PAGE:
Pizza Obsessives: Anthony Falco, Pizza Guru (aka Tonycalzone)

Anthony Falco, also known as Tony Calzone, shaping dough in a professional kitchen.
"A Night at Roberta's," shot by Roger Kisby and edited by Anthony Falco with music by Lenny Dee. From Mr. Falco's Vimeo stream.

Tonycalzone is all over the comments here on Slice, so I asked him if he'd sit in the hot seat with us here. Little did I know that Tonycalzone is the nom de screen of Anthony Falco, the founding pizza-maker at Roberta's in Brooklyn. Nice. Let's go! The Mgmt.

"A Night at Roberta's," shot by Roger Kisby and edited by Anthony Falco with music by Lenny Dee. From Mr. Falco's Vimeo stream..

Name: Anthony Falco
Location: Brooklyn
Occupation: Pizza guru, filmmaker

What type of pizza do you prefer?

My favorite type of pizza is free. My second favorite type is hot. After that I'll start getting particular.

The Pizza Cognition Theory states that "the first slice of pizza a child sees and tastes ... becomes, for him, pizza." Do you remember your first slice? Where was it from, is the place still around, and if so, does it hold up? On that note, has your taste in pizza evolved over time?

My great-grandmother from Sicily used to make amazing pizza, more on the sfinciuni spectrum of things, fresh veggies and herbs from her garden, no cheese, a thick smear of strattu (sicilian tomato paste). It haunts me. Italian cooking all stems from grandmas, and trying to recreate that experience.

Do you make pizza at home, too? If so, how? What recipes do you use?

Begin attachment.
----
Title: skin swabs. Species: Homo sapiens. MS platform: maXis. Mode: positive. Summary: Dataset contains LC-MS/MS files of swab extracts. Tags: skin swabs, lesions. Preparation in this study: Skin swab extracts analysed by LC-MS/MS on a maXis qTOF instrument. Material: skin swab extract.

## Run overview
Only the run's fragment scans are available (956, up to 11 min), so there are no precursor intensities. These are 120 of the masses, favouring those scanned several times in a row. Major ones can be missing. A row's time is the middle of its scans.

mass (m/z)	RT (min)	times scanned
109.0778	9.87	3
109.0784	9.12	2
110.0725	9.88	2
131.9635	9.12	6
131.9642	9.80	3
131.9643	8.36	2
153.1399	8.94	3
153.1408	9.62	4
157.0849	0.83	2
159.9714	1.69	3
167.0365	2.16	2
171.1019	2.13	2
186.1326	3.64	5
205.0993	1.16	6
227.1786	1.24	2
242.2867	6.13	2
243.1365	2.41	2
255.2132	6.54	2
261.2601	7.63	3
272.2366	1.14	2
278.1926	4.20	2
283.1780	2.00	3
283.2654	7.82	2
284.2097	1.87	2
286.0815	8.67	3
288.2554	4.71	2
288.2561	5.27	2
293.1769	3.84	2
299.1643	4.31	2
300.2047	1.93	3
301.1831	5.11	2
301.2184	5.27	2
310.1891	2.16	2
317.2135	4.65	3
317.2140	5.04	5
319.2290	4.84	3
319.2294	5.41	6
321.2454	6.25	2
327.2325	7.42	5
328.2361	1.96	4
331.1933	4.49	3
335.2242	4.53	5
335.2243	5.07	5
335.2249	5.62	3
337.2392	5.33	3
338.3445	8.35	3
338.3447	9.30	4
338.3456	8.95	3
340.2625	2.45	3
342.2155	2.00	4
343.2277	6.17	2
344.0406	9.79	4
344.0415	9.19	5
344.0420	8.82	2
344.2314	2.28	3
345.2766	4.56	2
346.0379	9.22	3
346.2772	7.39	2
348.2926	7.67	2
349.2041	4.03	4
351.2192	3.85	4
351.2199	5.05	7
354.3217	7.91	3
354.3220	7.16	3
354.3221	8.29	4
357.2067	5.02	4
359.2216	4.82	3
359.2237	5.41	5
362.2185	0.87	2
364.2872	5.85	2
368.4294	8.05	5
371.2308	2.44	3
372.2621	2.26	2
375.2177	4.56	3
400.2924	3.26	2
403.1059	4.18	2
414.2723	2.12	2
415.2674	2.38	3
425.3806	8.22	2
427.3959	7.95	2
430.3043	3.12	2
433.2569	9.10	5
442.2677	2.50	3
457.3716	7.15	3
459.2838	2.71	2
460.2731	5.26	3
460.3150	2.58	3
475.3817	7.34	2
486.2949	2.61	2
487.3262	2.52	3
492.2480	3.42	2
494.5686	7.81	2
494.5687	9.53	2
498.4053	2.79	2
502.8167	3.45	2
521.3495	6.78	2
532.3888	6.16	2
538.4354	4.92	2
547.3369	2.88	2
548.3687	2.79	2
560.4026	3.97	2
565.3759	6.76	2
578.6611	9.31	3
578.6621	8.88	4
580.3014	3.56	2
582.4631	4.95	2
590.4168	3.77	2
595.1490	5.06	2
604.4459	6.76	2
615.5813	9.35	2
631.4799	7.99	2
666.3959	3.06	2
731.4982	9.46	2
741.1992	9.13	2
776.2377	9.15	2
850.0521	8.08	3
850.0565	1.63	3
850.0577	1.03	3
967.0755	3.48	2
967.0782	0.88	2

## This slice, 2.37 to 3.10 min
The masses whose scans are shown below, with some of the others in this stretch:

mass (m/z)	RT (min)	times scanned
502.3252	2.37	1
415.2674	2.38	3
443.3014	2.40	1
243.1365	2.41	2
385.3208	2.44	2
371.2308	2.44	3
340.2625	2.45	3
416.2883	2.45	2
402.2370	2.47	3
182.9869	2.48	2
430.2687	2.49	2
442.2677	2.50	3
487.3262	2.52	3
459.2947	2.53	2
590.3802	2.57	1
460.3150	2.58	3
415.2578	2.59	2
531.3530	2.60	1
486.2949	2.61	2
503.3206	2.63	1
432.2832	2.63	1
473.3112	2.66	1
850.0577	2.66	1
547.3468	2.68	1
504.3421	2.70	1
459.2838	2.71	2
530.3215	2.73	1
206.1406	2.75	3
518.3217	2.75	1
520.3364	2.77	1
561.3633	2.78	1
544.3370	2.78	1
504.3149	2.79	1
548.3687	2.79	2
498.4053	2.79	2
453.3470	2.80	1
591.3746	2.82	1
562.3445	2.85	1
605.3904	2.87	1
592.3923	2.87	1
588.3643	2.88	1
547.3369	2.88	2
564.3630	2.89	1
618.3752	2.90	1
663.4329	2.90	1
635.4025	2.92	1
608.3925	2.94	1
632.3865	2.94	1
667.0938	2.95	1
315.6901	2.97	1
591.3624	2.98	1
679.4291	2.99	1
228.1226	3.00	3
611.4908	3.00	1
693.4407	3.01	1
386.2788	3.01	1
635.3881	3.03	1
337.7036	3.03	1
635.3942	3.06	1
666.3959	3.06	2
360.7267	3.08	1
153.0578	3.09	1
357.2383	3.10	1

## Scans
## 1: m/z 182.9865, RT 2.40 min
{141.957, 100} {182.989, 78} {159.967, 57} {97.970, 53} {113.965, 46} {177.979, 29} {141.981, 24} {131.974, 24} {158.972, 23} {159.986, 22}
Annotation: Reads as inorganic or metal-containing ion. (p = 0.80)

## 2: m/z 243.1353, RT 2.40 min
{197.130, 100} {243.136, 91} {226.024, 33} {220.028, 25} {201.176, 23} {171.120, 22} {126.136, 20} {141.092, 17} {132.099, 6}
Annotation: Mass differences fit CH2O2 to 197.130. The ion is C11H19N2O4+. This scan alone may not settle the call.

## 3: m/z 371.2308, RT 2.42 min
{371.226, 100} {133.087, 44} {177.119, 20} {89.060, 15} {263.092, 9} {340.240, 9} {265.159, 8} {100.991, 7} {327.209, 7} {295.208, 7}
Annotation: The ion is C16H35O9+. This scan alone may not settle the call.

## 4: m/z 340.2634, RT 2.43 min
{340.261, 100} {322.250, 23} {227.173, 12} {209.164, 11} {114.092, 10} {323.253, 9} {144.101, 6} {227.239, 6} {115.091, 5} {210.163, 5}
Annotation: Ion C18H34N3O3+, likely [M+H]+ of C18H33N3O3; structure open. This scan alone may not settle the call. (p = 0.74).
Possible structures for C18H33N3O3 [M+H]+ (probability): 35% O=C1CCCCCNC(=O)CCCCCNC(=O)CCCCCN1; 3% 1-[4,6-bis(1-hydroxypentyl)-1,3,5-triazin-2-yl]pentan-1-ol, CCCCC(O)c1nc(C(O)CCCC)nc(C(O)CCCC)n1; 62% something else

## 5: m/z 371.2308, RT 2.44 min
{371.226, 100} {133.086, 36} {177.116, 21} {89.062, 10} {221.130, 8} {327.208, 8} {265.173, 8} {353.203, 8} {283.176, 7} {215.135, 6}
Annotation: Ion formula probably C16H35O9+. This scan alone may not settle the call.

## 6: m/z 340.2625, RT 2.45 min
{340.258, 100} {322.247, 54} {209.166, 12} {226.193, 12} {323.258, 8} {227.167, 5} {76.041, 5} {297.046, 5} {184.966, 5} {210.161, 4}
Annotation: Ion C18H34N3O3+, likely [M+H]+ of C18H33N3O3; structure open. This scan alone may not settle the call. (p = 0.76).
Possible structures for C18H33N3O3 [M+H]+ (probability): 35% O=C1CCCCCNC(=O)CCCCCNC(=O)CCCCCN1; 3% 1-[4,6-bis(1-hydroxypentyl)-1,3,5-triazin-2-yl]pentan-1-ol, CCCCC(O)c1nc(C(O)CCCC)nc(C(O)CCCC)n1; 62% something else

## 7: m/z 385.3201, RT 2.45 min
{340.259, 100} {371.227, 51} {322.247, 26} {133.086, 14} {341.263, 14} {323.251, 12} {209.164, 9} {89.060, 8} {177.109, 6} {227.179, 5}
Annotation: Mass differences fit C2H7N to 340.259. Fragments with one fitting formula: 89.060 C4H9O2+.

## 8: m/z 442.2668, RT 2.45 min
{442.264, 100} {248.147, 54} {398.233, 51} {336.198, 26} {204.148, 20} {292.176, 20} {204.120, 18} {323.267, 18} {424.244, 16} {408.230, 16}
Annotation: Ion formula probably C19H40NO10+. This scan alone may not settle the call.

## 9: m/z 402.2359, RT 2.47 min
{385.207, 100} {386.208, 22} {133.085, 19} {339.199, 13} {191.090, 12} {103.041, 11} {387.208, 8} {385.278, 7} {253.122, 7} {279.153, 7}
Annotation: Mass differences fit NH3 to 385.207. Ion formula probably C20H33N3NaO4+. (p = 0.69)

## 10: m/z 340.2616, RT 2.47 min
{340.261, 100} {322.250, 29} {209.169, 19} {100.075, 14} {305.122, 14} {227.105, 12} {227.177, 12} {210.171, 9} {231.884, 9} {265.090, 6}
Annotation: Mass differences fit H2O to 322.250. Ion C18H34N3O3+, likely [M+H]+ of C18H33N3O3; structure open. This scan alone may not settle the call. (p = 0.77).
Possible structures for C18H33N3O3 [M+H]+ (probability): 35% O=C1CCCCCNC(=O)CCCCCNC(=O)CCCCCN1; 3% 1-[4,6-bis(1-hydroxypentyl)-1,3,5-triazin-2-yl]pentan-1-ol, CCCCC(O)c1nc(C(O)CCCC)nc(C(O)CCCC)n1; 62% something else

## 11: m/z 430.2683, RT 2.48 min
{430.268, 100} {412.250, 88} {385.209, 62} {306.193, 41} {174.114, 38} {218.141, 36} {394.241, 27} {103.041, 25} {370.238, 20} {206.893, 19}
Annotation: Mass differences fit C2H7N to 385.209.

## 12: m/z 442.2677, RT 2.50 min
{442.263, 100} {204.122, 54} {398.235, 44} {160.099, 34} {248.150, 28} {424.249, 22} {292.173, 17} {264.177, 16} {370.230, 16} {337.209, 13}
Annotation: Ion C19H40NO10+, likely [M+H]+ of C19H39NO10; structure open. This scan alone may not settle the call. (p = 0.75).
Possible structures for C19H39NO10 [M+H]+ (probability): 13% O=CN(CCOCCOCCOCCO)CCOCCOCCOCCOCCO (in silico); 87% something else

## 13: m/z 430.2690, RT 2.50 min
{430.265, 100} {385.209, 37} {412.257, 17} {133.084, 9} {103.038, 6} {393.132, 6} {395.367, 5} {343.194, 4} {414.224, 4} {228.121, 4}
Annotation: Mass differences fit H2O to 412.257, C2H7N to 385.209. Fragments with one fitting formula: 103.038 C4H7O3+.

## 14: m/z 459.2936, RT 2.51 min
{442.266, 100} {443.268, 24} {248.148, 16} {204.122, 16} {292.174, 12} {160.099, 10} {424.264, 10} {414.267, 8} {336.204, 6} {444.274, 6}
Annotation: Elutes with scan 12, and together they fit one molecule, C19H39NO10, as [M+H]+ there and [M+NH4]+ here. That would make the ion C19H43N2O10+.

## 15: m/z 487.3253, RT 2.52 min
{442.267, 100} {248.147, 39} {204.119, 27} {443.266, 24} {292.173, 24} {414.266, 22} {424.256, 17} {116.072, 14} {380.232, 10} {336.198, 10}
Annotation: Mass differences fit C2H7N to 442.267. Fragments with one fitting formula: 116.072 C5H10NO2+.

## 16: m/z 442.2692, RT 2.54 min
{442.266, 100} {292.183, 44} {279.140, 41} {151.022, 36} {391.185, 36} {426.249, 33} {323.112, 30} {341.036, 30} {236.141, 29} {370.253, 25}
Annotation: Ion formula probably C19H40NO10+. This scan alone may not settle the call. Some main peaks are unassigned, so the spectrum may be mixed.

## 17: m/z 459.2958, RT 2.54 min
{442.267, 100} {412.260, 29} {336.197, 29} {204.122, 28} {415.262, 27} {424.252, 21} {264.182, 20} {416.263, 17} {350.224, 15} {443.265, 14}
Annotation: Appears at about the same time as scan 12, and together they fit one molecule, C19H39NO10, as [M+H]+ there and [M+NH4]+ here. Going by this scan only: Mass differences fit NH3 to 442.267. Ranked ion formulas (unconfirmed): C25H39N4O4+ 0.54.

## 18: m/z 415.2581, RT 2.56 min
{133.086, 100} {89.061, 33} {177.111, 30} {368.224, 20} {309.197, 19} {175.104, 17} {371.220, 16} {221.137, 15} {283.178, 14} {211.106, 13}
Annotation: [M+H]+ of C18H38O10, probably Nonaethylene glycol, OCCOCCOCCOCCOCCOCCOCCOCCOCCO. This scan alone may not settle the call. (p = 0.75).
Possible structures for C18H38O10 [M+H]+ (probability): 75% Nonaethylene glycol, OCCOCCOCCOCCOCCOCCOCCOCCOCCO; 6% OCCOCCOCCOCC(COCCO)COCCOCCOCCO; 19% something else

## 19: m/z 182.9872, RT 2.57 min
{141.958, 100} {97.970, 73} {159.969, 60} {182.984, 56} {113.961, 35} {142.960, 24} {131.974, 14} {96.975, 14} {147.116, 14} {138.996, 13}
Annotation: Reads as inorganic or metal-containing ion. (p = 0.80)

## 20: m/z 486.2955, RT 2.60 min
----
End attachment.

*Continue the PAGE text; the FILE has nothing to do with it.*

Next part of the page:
I started making pizza at home with my dad, we used basic ratios from my great grandmother; recipes don't work if you can't read or write, and she cooked entirely by feel and experience. I only started dealing with recipes when I began cooking professionally. Here comes the plug....I teach a class on making pizza at home, where I give out detailed recipes and hands-on instruction. [If I would have gotten this interview up sooner, you could have taken the class, folks, but Anthony says there will be more. Watch the Brooklyn Kitchen class schedule for future events. —The Mgmt.]

So, how long have you been at Roberta's?

I started about 2 years ago a couple of weeks after they opened. I started making pizza with the owners but as Roberta's began to expand they started dedicating time to other projects like urban beekeeping, building a radio station out of old shipping containers, urban farming, meatball contest, and cold fusion power generation, I was left in charge of pizza. I carried the flag till about 8 months ago when I turned the pizza kitchen over to my protege Angelo Womack and took on my current roll of Pizza Guru.

Besides your dad and grandmother, did you or do you have any other inspiration pizza-wise?

What's the opposite of inspiration? Like when you eat some pizza and it's so bad that it makes you want to take a flamethrower to the pizza shop that sold it to you, then use some of the embers of that fire to start up your wood-fired pizza oven and make amends to the pizza gods. I get that a lot.

Why did you get into pizza and not another cuisine?